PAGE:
In 1955, McGlory erected two poles supporting electric wires approximately ten feet from the roadway on the land of the plaintiff. The plaintiff has actively opposed the installation since 1955 but took no court action prior to the filing of the present bill. McGlory has been in the pig-raising business since 1948. He claims that electricity is necessary for its operation. Until 1955, however, he did not operate the farm in the winter and did not need electricity.
The decree cannot stand. The extent to which an express easement includes unspecified uses is determined "by the language of the grant construed in the light of the attending circumstances which have a legitimate tendency to show the intention of the parties as to the extent and character of the contemplated use of the way." Doody v. Spurr, 315 Mass. 129, 133. The easement granted by the Wards contains specific language limiting the right of way "on the existing roadway." The roadway has not changed since the creation of the easement. The defendant McGlory's rights in the easement were limited to the surface of the roadway as it has existed since 1948. Dunham v. Dodge, 235 Mass. 367, 371-372. Frawley v. Forrest, 310 Mass. 446, 451. The *325 installation of the poles ten feet from the road on the plaintiff's land violated the express terms of the easement and constituted a trespass.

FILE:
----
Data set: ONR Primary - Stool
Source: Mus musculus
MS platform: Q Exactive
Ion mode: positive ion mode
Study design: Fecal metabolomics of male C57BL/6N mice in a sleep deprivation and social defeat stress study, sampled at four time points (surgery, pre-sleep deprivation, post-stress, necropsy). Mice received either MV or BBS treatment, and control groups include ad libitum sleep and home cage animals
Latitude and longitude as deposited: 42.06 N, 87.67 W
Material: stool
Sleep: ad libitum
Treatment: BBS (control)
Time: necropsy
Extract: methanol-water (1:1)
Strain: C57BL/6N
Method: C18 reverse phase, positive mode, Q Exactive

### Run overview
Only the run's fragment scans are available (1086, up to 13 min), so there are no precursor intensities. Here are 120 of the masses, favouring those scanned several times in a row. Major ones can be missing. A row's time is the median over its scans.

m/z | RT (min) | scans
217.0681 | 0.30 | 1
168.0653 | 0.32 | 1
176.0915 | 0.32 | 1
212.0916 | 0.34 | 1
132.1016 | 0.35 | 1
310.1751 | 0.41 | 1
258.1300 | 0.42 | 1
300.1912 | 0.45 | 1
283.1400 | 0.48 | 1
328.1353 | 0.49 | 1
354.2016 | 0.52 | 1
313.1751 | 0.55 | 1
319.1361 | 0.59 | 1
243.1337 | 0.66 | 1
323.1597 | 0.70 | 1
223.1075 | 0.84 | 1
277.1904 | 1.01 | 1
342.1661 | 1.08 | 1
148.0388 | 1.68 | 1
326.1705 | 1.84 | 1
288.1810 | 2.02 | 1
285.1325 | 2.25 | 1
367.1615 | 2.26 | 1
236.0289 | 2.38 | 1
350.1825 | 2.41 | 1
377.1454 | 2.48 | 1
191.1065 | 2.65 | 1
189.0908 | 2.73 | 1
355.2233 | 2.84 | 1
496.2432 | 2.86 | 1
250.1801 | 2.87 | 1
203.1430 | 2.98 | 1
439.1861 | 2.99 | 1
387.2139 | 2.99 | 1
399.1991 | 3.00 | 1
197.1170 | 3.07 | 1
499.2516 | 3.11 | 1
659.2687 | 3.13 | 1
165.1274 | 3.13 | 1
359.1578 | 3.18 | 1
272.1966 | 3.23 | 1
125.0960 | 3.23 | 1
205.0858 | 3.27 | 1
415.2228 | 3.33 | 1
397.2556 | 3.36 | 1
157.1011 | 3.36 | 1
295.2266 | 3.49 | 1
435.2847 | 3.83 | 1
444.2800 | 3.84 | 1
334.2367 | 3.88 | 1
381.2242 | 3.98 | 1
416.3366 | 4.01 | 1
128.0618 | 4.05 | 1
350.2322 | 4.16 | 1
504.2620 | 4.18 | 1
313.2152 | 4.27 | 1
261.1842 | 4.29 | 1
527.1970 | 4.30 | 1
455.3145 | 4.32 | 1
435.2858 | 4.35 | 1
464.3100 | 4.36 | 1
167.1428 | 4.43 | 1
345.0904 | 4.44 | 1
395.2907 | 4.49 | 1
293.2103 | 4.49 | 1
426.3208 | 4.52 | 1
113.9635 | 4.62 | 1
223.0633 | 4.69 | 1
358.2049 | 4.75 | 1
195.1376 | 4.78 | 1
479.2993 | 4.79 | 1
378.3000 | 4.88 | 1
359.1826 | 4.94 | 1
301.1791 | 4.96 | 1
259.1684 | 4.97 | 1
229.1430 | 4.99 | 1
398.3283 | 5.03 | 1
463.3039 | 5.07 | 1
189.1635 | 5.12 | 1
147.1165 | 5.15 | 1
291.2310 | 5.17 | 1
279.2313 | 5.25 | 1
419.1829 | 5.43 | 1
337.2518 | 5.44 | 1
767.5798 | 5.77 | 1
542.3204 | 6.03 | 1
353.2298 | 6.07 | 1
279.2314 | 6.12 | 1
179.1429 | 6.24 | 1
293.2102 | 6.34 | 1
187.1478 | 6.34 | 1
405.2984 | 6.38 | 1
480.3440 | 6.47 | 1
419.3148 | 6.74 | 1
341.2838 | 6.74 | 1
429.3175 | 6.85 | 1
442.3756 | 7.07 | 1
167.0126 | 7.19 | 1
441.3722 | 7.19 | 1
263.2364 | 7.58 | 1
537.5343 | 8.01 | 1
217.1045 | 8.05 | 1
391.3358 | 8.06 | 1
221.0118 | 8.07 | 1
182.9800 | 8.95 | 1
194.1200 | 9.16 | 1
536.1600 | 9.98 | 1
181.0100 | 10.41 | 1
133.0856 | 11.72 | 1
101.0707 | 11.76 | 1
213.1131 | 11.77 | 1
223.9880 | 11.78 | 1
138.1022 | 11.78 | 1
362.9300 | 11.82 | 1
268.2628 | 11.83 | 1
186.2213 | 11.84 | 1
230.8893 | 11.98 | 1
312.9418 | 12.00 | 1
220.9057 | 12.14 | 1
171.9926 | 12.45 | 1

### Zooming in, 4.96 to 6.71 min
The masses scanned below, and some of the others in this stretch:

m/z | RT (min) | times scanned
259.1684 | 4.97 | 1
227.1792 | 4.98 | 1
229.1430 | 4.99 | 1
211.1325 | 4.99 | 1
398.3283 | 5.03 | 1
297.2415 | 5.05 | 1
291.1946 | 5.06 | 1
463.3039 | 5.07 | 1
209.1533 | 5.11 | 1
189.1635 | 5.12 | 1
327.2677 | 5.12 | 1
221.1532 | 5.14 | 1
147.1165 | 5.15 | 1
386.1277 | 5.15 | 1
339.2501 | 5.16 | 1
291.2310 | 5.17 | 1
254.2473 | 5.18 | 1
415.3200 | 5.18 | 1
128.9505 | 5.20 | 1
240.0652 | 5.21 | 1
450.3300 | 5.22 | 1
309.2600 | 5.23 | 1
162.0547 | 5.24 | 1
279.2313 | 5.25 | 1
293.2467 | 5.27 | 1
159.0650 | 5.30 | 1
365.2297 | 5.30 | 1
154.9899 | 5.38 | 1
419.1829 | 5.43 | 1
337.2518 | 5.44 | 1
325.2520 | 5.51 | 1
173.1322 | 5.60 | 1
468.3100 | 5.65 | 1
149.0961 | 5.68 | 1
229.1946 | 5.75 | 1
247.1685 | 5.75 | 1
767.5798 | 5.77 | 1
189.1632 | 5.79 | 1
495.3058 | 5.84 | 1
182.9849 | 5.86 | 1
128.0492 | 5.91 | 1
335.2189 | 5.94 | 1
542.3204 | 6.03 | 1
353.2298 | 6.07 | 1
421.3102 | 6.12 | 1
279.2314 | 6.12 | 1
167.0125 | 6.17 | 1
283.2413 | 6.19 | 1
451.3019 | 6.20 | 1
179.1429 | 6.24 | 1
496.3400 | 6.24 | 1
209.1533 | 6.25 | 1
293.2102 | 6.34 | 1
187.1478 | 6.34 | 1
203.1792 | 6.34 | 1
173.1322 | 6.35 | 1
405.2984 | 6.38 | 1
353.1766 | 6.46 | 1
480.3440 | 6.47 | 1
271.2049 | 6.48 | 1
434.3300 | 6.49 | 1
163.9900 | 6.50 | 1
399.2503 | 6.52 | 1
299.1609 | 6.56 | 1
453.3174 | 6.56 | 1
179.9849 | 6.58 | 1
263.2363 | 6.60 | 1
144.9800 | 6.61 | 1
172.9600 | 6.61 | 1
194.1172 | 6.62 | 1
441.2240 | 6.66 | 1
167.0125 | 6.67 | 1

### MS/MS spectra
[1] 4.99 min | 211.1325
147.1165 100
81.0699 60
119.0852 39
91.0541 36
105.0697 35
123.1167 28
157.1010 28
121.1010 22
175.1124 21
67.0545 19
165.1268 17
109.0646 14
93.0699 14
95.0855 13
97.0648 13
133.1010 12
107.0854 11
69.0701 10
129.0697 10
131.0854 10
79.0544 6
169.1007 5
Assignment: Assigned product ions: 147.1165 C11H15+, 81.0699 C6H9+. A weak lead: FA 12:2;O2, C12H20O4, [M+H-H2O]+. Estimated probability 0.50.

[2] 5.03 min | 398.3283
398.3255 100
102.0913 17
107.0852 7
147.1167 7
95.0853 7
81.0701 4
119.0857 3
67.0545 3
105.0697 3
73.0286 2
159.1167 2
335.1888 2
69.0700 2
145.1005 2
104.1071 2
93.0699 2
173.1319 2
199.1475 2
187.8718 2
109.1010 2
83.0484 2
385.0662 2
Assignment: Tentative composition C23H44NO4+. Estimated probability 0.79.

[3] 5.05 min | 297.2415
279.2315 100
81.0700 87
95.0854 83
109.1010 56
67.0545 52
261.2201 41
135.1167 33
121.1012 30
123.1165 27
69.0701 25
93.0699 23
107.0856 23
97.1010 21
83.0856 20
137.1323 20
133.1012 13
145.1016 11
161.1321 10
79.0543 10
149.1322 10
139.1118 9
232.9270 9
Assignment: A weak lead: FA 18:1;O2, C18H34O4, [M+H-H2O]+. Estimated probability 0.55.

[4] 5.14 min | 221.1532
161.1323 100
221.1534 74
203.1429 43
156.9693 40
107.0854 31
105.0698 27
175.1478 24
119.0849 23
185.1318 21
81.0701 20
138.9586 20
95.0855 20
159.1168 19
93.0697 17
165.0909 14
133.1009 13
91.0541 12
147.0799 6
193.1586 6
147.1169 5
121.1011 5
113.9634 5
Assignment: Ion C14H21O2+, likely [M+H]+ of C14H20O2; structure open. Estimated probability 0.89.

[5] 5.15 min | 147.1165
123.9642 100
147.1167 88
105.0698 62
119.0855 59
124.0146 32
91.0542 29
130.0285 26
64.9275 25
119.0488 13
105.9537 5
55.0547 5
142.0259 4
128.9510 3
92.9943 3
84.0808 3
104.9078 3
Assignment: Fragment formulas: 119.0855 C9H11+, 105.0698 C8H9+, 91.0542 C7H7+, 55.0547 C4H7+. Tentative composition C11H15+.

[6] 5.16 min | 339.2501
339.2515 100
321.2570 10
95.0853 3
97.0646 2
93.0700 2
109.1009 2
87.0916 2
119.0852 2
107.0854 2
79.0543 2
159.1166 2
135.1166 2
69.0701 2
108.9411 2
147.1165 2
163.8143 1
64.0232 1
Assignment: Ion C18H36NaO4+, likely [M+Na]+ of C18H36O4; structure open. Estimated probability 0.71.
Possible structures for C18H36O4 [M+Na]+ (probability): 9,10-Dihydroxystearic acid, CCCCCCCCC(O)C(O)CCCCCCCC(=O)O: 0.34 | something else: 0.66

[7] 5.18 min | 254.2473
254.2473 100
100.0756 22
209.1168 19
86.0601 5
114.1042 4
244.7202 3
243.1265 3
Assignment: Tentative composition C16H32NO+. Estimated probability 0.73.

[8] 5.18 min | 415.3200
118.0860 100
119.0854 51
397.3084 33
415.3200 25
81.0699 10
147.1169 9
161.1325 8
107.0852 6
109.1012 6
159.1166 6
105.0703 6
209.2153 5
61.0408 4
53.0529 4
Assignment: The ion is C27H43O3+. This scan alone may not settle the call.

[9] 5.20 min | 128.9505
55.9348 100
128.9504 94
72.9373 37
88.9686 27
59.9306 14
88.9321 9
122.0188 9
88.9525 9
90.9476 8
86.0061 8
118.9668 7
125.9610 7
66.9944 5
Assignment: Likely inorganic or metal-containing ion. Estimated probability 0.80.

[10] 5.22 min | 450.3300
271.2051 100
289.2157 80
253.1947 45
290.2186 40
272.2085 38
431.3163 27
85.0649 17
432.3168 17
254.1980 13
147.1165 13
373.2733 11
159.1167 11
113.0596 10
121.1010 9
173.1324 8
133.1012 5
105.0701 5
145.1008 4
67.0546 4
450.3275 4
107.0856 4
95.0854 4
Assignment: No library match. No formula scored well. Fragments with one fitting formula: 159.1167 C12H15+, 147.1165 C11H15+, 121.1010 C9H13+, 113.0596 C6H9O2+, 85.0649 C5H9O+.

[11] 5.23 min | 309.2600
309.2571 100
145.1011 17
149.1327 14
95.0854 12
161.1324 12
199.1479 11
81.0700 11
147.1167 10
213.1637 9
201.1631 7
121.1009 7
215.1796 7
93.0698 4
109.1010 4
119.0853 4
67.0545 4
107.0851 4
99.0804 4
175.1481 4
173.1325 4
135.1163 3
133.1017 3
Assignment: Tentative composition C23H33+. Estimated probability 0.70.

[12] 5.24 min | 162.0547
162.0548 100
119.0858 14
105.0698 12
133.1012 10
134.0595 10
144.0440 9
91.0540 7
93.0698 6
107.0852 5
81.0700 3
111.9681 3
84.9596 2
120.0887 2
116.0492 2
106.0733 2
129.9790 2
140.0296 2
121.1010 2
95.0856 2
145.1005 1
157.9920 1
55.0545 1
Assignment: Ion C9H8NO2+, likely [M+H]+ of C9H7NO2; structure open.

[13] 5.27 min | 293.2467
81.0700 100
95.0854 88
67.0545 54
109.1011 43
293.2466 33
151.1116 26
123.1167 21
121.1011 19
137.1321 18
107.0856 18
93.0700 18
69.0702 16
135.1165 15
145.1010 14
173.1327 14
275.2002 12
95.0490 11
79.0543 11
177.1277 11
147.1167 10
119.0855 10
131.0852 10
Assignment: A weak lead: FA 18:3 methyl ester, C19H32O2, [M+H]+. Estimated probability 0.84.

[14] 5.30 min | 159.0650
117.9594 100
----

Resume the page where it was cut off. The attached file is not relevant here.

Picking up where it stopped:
Nor can the 1948 grant be construed to include an implied easement of necessity. An implied easement is "founded on the idea that it is the purpose of the parties that the conveyance shall be beneficial to the grantee." Orpin v. Morrison, 230 Mass. 529, 533. An implied easement of necessity, however, is not created because it is necessary to the grantee, but rather to effectuate the intent of the parties. Home Inv. Co. v. Iovieno, 243 Mass. 121, 124. In the present case, the grant contains no pole or wire easement. There are no circumstances indicating that McGlory and his grantors contemplated that the easement included the right to erect poles on or off the roadway. Although every right necessary to the enjoyment of an easement is included in it by implication (Sullivan v. Donohoe, 287 Mass. 265, 267), this court has consistently held that a general right of way "does not include the right to lay pipes or to erect structures in or upon the way." Ampagoomian v. Atamian, 323 Mass. 319, 322, and cases cited therein. We have applied this rule to electric light poles. Crullen v. Edison Elec. Ill. Co. of Boston, 254 Mass. 93, 94.